Episode 2 notes the complexity of the cell with quality animations (“we are each of us a little universe”), and Tyson takes intelligent design head-on. Mentioning that the eye is more complex than any human invention, he nonetheless narrates a fairly speculative animation of the eye’s gradual evolution through different creatures over billions of years, even arguing that some of the eye’s “imperfections” in land animals are due to its historical evolution through watery creatures.
Tyson is confident that we know “what our world looked like” four billion years ago when life began, but says “nobody knows” how it happened. Noting the challenge of asteroid impacts on early Earth, Episode 11 speculatively suggests that asteroids might have served as “interplanetary arks” to re-seed Earth and even scatter life into new planets in interstellar clouds!
Environmental content: Moderate. Episode 7 tells the story of Clair Patterson, whose research into using radioactive elements to measure the age of the Earth also led him to discover the dangers of lead, and we see the opposition he faced from lead industries. Today, Tyson says ambiguously, scientists sound the alarm about “other environmental issues,” while “vested interests” still hire scientists to oppose it. Episode 11 discusses threats to human civilization, saying (again ambiguously, but with images of oil spills) that some are preventable but “profit-driven” for “short-term gain” by our “prevailing economic systems.” Without naming climate change directly, but strongly suggesting it, Tyson says there’s a “scientific consensus,” but we’re in the “grip of denial.”
Climate change content: Moderate. During the history tour of the “cosmic calendar,” Episode 1 mentions how coal formed from plants in previous ages is now being burned to “power and imperil our civilization.” When discussing the evolution of polar bears via fur color mutation, Episode 2 hints at the consequences of arctic ice disappearing “due to global warming.” Episode 6 claims that “artificial photosynthesis” could reduce climate change. Episode 10 attributes the “Great Dying” of the ancient Permian extinction event to “greenhouse gases” that led to “radical” climate swings too fast for animals to adapt, and suggests that “dumping carbon dioxide into the atmosphere” will “bring back a climate” that led to “mass extinctions” in the past.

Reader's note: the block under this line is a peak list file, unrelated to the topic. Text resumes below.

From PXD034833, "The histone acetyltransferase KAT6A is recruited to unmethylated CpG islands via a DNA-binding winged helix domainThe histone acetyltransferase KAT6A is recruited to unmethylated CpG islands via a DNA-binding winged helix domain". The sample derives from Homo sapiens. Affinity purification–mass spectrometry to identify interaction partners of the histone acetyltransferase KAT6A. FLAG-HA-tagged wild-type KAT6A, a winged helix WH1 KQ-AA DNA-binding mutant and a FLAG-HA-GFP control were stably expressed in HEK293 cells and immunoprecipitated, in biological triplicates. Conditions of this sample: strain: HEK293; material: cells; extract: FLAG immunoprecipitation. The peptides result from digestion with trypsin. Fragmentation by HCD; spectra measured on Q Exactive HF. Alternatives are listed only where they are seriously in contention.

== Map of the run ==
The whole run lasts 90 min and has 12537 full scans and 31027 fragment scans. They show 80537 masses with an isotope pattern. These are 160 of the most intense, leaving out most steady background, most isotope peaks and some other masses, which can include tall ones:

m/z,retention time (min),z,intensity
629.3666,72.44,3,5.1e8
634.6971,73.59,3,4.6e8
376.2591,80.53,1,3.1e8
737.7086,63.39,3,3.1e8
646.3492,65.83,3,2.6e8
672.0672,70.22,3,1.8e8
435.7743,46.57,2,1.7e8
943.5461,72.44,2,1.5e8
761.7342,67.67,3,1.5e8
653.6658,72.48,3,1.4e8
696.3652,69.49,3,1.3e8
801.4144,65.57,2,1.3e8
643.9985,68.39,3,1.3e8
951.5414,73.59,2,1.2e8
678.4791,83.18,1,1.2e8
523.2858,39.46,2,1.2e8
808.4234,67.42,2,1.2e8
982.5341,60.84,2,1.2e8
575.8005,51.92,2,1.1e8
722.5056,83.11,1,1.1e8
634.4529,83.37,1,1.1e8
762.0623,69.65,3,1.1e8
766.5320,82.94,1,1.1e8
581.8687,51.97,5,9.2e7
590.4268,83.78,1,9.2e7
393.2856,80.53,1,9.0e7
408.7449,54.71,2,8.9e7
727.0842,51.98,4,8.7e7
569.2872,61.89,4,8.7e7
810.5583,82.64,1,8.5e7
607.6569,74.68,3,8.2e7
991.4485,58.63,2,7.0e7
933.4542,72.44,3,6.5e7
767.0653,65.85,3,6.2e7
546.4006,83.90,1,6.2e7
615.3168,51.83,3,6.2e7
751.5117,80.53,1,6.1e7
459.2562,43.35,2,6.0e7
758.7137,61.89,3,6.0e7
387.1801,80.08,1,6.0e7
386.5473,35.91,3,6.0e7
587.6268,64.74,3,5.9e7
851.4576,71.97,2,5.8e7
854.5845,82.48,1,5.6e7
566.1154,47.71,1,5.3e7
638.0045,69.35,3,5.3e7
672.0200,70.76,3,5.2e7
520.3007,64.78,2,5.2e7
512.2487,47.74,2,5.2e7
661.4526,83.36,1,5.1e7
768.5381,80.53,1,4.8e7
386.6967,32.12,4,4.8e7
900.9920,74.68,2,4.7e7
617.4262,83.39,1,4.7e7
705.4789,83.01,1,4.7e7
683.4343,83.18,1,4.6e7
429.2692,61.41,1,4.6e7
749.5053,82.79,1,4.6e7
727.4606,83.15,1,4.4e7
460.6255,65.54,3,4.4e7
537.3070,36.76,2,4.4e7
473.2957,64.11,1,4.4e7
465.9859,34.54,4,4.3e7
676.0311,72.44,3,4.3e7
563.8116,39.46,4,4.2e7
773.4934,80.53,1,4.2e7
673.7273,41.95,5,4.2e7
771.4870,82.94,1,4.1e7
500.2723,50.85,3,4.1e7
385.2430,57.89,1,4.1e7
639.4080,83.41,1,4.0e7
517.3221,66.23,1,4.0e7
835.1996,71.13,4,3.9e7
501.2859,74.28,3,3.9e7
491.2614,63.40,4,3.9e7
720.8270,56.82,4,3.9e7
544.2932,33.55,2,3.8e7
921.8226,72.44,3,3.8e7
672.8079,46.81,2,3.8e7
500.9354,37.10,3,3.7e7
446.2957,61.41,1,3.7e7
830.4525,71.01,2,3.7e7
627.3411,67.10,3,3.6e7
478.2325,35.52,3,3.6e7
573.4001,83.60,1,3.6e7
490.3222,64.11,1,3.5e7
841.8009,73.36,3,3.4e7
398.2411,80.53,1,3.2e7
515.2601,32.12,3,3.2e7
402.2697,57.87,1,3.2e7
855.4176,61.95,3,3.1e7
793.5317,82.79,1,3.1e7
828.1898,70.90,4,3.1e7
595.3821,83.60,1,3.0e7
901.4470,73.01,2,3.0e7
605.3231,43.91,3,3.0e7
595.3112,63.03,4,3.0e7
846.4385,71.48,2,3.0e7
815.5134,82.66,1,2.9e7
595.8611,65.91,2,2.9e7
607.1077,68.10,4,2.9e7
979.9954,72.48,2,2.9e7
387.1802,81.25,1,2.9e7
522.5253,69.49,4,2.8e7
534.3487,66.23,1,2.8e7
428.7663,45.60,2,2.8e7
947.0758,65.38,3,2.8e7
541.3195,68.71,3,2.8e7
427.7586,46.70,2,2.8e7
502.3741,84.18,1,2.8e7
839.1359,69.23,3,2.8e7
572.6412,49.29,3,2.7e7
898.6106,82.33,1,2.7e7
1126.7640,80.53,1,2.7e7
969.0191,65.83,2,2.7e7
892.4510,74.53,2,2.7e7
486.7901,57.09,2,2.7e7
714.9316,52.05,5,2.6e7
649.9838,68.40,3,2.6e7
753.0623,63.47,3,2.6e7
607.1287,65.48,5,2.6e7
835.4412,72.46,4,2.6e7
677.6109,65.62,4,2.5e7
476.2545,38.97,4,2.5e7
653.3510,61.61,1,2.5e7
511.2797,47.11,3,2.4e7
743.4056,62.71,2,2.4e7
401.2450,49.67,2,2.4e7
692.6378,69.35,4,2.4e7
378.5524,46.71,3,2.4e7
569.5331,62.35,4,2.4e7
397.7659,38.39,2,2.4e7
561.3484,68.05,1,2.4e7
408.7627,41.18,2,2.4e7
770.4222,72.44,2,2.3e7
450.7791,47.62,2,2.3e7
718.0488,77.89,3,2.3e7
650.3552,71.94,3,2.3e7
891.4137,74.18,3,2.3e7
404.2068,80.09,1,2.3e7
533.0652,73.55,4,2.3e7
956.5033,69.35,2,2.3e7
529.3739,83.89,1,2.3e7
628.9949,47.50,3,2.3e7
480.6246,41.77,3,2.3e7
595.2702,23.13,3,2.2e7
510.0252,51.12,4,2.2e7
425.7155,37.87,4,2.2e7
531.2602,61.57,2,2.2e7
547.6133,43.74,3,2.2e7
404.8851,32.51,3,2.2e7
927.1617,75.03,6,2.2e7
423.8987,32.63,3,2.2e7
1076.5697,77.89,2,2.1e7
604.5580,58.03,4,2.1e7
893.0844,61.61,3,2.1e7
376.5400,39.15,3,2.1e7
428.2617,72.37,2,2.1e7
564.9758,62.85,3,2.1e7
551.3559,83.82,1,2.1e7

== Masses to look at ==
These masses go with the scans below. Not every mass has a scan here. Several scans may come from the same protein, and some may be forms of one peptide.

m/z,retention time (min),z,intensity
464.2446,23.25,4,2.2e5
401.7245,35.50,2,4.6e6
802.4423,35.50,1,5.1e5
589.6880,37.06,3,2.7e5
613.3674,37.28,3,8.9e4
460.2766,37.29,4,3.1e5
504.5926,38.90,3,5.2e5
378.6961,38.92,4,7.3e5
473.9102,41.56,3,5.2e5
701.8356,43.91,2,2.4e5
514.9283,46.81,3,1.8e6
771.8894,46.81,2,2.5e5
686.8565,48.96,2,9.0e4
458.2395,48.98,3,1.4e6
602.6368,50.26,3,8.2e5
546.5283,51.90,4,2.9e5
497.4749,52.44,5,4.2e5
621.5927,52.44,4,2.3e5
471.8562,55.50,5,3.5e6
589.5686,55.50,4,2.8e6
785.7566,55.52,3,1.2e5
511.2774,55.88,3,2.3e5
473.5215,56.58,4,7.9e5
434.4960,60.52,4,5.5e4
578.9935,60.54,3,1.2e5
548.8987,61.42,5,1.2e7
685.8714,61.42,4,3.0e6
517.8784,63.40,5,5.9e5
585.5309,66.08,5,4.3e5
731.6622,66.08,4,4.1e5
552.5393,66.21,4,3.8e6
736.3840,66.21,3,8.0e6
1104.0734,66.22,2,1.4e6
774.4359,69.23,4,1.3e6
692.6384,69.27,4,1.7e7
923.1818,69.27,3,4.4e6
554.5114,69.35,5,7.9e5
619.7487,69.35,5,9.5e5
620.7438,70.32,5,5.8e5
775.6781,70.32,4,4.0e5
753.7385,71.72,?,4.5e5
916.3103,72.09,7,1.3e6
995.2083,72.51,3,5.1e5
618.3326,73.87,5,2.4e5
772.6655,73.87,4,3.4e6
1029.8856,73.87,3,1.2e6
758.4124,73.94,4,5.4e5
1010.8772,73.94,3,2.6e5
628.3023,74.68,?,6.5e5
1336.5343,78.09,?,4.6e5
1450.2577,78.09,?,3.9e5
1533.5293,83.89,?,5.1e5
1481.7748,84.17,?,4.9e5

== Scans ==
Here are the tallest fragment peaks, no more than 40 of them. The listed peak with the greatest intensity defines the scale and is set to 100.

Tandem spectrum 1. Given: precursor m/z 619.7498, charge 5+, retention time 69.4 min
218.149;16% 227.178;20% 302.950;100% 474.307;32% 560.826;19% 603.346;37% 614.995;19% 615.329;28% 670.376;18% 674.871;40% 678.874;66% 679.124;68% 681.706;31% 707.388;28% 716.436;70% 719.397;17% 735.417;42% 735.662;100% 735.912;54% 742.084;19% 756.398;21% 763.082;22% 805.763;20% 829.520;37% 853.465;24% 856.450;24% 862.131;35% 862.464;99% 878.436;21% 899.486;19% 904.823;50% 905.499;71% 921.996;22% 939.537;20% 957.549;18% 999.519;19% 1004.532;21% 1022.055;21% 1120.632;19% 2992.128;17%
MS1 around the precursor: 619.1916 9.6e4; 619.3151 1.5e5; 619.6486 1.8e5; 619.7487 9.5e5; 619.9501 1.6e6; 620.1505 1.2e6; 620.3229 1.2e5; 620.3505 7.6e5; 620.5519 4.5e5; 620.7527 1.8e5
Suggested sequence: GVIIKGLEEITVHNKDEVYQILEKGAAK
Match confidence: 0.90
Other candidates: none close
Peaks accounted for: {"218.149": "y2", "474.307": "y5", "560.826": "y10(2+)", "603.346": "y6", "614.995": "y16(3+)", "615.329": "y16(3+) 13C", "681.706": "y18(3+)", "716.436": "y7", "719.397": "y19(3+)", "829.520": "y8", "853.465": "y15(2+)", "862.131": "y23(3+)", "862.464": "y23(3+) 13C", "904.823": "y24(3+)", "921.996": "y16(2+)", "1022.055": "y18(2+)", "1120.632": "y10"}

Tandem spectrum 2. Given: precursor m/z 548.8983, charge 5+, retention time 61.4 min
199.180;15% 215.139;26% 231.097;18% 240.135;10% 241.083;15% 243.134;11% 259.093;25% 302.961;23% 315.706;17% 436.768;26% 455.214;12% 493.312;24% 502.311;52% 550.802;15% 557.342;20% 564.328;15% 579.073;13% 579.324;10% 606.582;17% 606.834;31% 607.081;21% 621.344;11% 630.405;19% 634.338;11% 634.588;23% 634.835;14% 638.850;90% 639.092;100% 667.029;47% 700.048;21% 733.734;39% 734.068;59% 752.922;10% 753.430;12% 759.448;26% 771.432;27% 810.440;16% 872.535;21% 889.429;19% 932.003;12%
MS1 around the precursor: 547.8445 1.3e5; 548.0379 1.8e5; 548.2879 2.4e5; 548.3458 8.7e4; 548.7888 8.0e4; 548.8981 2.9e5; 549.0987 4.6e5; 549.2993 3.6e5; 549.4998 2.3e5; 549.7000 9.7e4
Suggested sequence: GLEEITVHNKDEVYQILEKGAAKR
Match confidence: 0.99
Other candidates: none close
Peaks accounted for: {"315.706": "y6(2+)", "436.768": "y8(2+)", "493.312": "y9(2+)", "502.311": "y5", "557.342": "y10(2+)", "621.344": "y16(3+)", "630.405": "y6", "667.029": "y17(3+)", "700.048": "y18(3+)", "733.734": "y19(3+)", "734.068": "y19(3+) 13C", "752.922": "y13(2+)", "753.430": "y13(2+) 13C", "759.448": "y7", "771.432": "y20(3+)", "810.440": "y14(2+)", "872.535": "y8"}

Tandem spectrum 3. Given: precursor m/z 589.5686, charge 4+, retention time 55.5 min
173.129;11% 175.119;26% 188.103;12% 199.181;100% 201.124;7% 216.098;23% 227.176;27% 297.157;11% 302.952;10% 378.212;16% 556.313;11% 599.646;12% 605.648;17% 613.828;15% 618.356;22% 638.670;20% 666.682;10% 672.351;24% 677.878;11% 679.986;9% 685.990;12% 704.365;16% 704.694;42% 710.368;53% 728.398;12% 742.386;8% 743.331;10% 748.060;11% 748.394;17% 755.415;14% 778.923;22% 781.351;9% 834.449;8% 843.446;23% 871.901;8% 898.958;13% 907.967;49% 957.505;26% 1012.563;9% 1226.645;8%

Attitude toward religion: Tyson explicitly challenges religion, and specifically Christianity, not only specific beliefs (as mentioned above) but the connection of those beliefs to “authoritative” Scripture as opposed to the discoveries of science. No believer in revelation, Tyson says in Episode 3 that “we’ve had to figure it all out for ourselves.” (Episode 11 says the story of Gilgamesh was “retold” as Noah.)
However, Tyson also depicts many Christians favorably – as long as they didn’t let their beliefs interfere with their scientific practice. Similar to Sagan, he mentions in Episode 1 that Luther considered Copernicus’s universe an “affront to Scripture,” but he focuses on another scientific character whom he presents as a sincere Christian. Instead of Johannes Kepler, this time it’s Giordano Bruno who “hungered to know everything of God’s creation,” telling those who rejected his theories that “your God is too small.” (Following Tyson’s focus on authority and conflict, he says if Bruno was right, “sacred books” would be “open to question”)